The federal government has reversed its decision to deny funds to two East Gippsland communities to upgrade vital local firefighting centres.
- Ensay Recreation Reserve upgrades will receive $2.3 million and Sarsfield Recreation Reserve and Hall will receive $3.6 million.
- Ensay, Sarsfield and Wairewa initially ran out of funding due to a technical issue involving their ABNs
- Wairewa is still pushing for funding
Last month, the communities of Ensay, Sarsfield and Wairewa, which were affected by the 2019-2020 Black Summer bushfires, were told they were not eligible for disaster recovery grants. fire due to a technical detail.
The National Recovery and Resilience Agency said grant proposals from Ensay, Sarsfield and Wairewa were rejected because the community group’s Australian Business Number (ABN) was considered a “state government entity”.
The groups have asked for money to repair dilapidated community-run facilities that are essential emergency evacuation points and have become a hub for residents as they recover from devastating fires.
The communities of Sarsfield and Ensay have asked the Commonwealth Ombudsman to review the assessment process.
But now, $2.3 million will be given to improve Ensay Recreation Reserve and $3.6 million for Sarsfield Recreation Reserve and Hall.
Budget reprieve for some
Gippsland MP Darren Chester said he received a letter from Deputy Prime Minister Barnaby Joyce confirming the funding, and he notified communities of the grants last night.
The more than $6 million will come from a separate community development program that will be funded in next week’s federal budget.
However, the Wairewa community, which has also been pushed back for funding under the Black Summer Bushfire Recovery Grant program, was not included in the latest funding announcement.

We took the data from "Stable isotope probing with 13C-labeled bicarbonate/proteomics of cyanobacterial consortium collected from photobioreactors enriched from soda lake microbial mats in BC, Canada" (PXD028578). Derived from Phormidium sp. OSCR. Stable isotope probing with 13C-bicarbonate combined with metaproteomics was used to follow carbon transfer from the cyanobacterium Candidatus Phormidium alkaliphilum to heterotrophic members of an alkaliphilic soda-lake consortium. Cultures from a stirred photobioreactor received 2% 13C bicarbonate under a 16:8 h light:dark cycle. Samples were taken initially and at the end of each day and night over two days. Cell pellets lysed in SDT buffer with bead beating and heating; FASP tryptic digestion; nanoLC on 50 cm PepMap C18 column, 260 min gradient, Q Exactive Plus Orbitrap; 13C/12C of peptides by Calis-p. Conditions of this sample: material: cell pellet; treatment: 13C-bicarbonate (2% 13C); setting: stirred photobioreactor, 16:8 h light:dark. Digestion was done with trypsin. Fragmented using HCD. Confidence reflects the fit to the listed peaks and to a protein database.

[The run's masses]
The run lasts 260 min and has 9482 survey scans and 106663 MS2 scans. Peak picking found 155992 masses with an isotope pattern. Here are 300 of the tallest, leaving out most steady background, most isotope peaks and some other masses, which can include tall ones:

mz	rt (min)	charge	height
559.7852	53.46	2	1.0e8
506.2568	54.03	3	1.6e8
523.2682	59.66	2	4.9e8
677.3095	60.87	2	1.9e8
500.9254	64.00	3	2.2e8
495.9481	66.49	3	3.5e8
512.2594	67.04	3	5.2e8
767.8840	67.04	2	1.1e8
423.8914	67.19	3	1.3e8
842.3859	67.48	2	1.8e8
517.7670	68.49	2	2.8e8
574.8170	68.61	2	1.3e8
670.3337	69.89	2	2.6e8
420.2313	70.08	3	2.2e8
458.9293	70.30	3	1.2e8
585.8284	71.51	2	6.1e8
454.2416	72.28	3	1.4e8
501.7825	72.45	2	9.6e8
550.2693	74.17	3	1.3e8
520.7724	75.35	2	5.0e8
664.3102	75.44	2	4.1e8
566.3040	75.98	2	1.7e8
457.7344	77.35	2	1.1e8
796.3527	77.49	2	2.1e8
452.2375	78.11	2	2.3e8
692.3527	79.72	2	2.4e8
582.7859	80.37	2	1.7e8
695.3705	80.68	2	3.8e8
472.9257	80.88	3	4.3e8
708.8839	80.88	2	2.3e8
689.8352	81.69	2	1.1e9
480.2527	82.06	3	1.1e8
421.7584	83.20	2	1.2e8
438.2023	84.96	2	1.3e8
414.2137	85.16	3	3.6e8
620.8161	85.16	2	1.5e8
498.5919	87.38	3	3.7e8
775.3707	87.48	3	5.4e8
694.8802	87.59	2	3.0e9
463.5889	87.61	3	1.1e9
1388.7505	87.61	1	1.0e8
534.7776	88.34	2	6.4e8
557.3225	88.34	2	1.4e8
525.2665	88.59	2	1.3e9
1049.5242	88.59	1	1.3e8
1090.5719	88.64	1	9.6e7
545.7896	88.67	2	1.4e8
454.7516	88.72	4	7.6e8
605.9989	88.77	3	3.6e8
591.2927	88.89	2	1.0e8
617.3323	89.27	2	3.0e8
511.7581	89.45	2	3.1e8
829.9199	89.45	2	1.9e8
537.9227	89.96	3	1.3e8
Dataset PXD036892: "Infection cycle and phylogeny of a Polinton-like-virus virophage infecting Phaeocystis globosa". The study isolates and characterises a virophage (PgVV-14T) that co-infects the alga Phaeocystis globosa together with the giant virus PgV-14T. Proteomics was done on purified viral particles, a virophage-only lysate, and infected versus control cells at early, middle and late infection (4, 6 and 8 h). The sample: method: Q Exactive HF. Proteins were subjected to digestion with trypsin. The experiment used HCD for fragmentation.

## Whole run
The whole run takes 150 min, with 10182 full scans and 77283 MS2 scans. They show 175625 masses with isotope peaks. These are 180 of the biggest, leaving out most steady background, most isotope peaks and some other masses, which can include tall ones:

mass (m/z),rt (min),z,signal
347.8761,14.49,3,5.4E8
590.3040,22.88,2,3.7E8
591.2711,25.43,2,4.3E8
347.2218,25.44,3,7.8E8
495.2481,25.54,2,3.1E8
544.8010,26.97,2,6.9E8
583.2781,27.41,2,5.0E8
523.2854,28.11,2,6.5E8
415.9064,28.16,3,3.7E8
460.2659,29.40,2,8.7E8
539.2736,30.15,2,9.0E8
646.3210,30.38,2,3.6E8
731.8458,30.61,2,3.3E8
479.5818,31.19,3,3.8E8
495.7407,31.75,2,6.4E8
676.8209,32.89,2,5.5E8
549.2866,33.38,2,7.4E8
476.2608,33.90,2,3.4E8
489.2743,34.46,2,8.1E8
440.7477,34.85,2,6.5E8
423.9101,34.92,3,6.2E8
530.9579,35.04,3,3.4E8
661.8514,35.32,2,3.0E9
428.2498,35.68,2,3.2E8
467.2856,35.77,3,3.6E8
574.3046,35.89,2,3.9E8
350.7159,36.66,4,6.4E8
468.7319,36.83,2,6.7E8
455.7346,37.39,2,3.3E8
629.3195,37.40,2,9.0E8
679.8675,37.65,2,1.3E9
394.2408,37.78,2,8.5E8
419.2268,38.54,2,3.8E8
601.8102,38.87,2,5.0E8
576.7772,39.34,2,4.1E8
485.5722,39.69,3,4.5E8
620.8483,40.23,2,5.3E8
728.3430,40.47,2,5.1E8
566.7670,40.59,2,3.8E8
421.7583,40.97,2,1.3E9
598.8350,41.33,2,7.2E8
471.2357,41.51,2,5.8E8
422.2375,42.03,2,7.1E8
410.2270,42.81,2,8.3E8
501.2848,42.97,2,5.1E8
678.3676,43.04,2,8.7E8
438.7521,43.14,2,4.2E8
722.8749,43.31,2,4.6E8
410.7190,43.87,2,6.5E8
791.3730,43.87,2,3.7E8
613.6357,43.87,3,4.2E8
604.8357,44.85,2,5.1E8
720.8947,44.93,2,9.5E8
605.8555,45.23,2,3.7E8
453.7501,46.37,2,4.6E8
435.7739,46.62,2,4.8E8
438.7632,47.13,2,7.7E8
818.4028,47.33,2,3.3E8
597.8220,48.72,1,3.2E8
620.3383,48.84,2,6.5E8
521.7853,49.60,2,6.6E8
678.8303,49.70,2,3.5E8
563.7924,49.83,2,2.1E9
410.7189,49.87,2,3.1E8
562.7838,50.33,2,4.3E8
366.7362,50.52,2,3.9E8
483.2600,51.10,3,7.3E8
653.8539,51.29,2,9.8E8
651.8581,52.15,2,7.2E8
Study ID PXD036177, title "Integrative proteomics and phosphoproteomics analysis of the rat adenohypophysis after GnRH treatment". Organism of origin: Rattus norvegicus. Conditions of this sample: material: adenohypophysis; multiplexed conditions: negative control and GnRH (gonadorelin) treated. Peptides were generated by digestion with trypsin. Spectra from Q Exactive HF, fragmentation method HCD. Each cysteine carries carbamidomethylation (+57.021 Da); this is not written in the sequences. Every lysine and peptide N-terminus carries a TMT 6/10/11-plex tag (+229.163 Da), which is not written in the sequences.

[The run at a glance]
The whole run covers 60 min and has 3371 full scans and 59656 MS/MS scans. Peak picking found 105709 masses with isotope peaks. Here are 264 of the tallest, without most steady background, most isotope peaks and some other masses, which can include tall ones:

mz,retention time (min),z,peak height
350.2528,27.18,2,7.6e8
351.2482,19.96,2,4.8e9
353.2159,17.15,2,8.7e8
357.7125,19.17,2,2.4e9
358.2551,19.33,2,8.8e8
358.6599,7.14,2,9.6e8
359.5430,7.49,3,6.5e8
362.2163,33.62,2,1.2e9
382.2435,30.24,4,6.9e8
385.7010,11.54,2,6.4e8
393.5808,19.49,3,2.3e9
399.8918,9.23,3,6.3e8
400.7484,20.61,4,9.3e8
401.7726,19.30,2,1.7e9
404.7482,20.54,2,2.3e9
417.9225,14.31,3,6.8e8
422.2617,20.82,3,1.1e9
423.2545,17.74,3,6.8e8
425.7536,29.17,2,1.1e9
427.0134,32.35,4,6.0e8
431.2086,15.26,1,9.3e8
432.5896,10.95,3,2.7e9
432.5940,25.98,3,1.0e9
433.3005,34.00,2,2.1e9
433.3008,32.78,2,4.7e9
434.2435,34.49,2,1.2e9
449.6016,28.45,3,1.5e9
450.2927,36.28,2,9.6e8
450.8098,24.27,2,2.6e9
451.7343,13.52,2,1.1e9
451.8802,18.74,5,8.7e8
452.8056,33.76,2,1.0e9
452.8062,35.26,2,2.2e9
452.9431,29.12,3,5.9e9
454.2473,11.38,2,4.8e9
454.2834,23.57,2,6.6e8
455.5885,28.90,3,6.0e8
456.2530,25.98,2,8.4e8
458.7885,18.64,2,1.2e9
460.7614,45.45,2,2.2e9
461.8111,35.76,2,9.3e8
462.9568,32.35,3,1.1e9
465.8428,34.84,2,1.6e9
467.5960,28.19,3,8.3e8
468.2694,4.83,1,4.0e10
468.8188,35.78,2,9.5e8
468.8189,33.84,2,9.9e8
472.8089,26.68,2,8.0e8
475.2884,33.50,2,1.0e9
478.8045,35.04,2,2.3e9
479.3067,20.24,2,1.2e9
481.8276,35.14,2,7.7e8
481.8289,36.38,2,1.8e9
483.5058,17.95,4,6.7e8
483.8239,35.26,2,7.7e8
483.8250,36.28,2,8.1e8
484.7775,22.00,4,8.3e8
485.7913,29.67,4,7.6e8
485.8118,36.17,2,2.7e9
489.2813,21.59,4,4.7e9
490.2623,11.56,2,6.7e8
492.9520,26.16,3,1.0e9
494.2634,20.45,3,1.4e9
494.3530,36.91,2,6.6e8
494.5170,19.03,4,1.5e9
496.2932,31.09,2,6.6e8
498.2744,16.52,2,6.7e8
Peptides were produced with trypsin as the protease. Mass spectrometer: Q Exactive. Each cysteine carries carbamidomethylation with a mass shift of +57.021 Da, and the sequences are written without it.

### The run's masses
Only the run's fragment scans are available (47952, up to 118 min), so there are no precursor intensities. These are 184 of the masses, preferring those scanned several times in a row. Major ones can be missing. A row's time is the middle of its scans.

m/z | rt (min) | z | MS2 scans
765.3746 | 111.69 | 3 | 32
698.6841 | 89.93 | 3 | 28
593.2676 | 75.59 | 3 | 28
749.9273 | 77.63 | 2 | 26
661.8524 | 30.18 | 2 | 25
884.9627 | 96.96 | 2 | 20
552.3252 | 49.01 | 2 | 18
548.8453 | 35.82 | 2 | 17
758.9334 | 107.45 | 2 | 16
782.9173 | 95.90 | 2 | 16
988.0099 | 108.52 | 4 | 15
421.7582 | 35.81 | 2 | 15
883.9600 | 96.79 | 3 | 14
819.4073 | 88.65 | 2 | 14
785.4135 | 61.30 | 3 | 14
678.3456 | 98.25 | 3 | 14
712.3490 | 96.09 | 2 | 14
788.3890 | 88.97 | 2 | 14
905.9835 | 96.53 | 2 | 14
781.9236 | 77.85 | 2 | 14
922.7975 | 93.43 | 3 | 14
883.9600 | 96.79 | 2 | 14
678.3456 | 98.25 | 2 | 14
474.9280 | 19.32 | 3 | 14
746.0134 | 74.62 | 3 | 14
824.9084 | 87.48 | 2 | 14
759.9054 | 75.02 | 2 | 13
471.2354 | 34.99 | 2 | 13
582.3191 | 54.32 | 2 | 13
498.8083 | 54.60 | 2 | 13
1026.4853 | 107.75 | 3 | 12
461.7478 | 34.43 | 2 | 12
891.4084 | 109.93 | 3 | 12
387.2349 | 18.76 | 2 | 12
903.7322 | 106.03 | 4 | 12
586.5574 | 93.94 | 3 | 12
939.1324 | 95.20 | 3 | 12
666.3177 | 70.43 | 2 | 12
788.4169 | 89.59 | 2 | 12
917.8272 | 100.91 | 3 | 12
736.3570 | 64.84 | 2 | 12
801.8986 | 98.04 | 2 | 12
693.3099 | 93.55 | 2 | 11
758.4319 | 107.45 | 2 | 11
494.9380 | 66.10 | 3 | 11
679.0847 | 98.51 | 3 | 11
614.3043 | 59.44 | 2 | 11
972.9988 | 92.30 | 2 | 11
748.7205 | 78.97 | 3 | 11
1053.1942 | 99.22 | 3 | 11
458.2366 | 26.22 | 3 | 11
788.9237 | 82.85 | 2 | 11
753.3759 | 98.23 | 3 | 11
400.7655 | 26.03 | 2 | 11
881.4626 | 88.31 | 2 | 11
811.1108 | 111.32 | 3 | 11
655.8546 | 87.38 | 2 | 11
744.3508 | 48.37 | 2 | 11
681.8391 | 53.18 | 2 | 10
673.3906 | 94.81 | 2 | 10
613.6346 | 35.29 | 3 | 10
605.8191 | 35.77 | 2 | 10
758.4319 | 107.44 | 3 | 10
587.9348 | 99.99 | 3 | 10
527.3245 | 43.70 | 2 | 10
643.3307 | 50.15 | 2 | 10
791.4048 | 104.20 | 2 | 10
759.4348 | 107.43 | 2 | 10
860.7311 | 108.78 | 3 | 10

Stressful Competitive Grants for Traumatized Volunteers
Ensay Activation requested $1.8 million to upgrade its facilities, including handicapped access ramps and lights to help the air ambulance land in an emergency.
Group spokeswoman Kym Skews said the group was “over the moon” with the government’s latest decision and praised Mr Chester’s efforts to secure funding for the remote town of High Country.
She said that when the band initially found that her application had been rejected, it “caused a lot of stress, lack of sleep and worry”.
“It was very depressing.”
She said the competitive grant system, run by government bureaucrats, has taken its toll on volunteer groups like theirs advocating for basic critical infrastructure.
“We don’t have a lot,” she said.
“And we’re going back into the fray again to compete with other small communities for money to improve sanitation and lighting so the air ambulance can land in the dark,” he said. she declared.
Mr Chester said the announcement was “great news for the volunteers in these areas who have worked so hard to develop their projects”.
“I will continue to work with Wairewa and other community groups, and all levels of government, to secure grants for other unfunded projects in our area,” he said.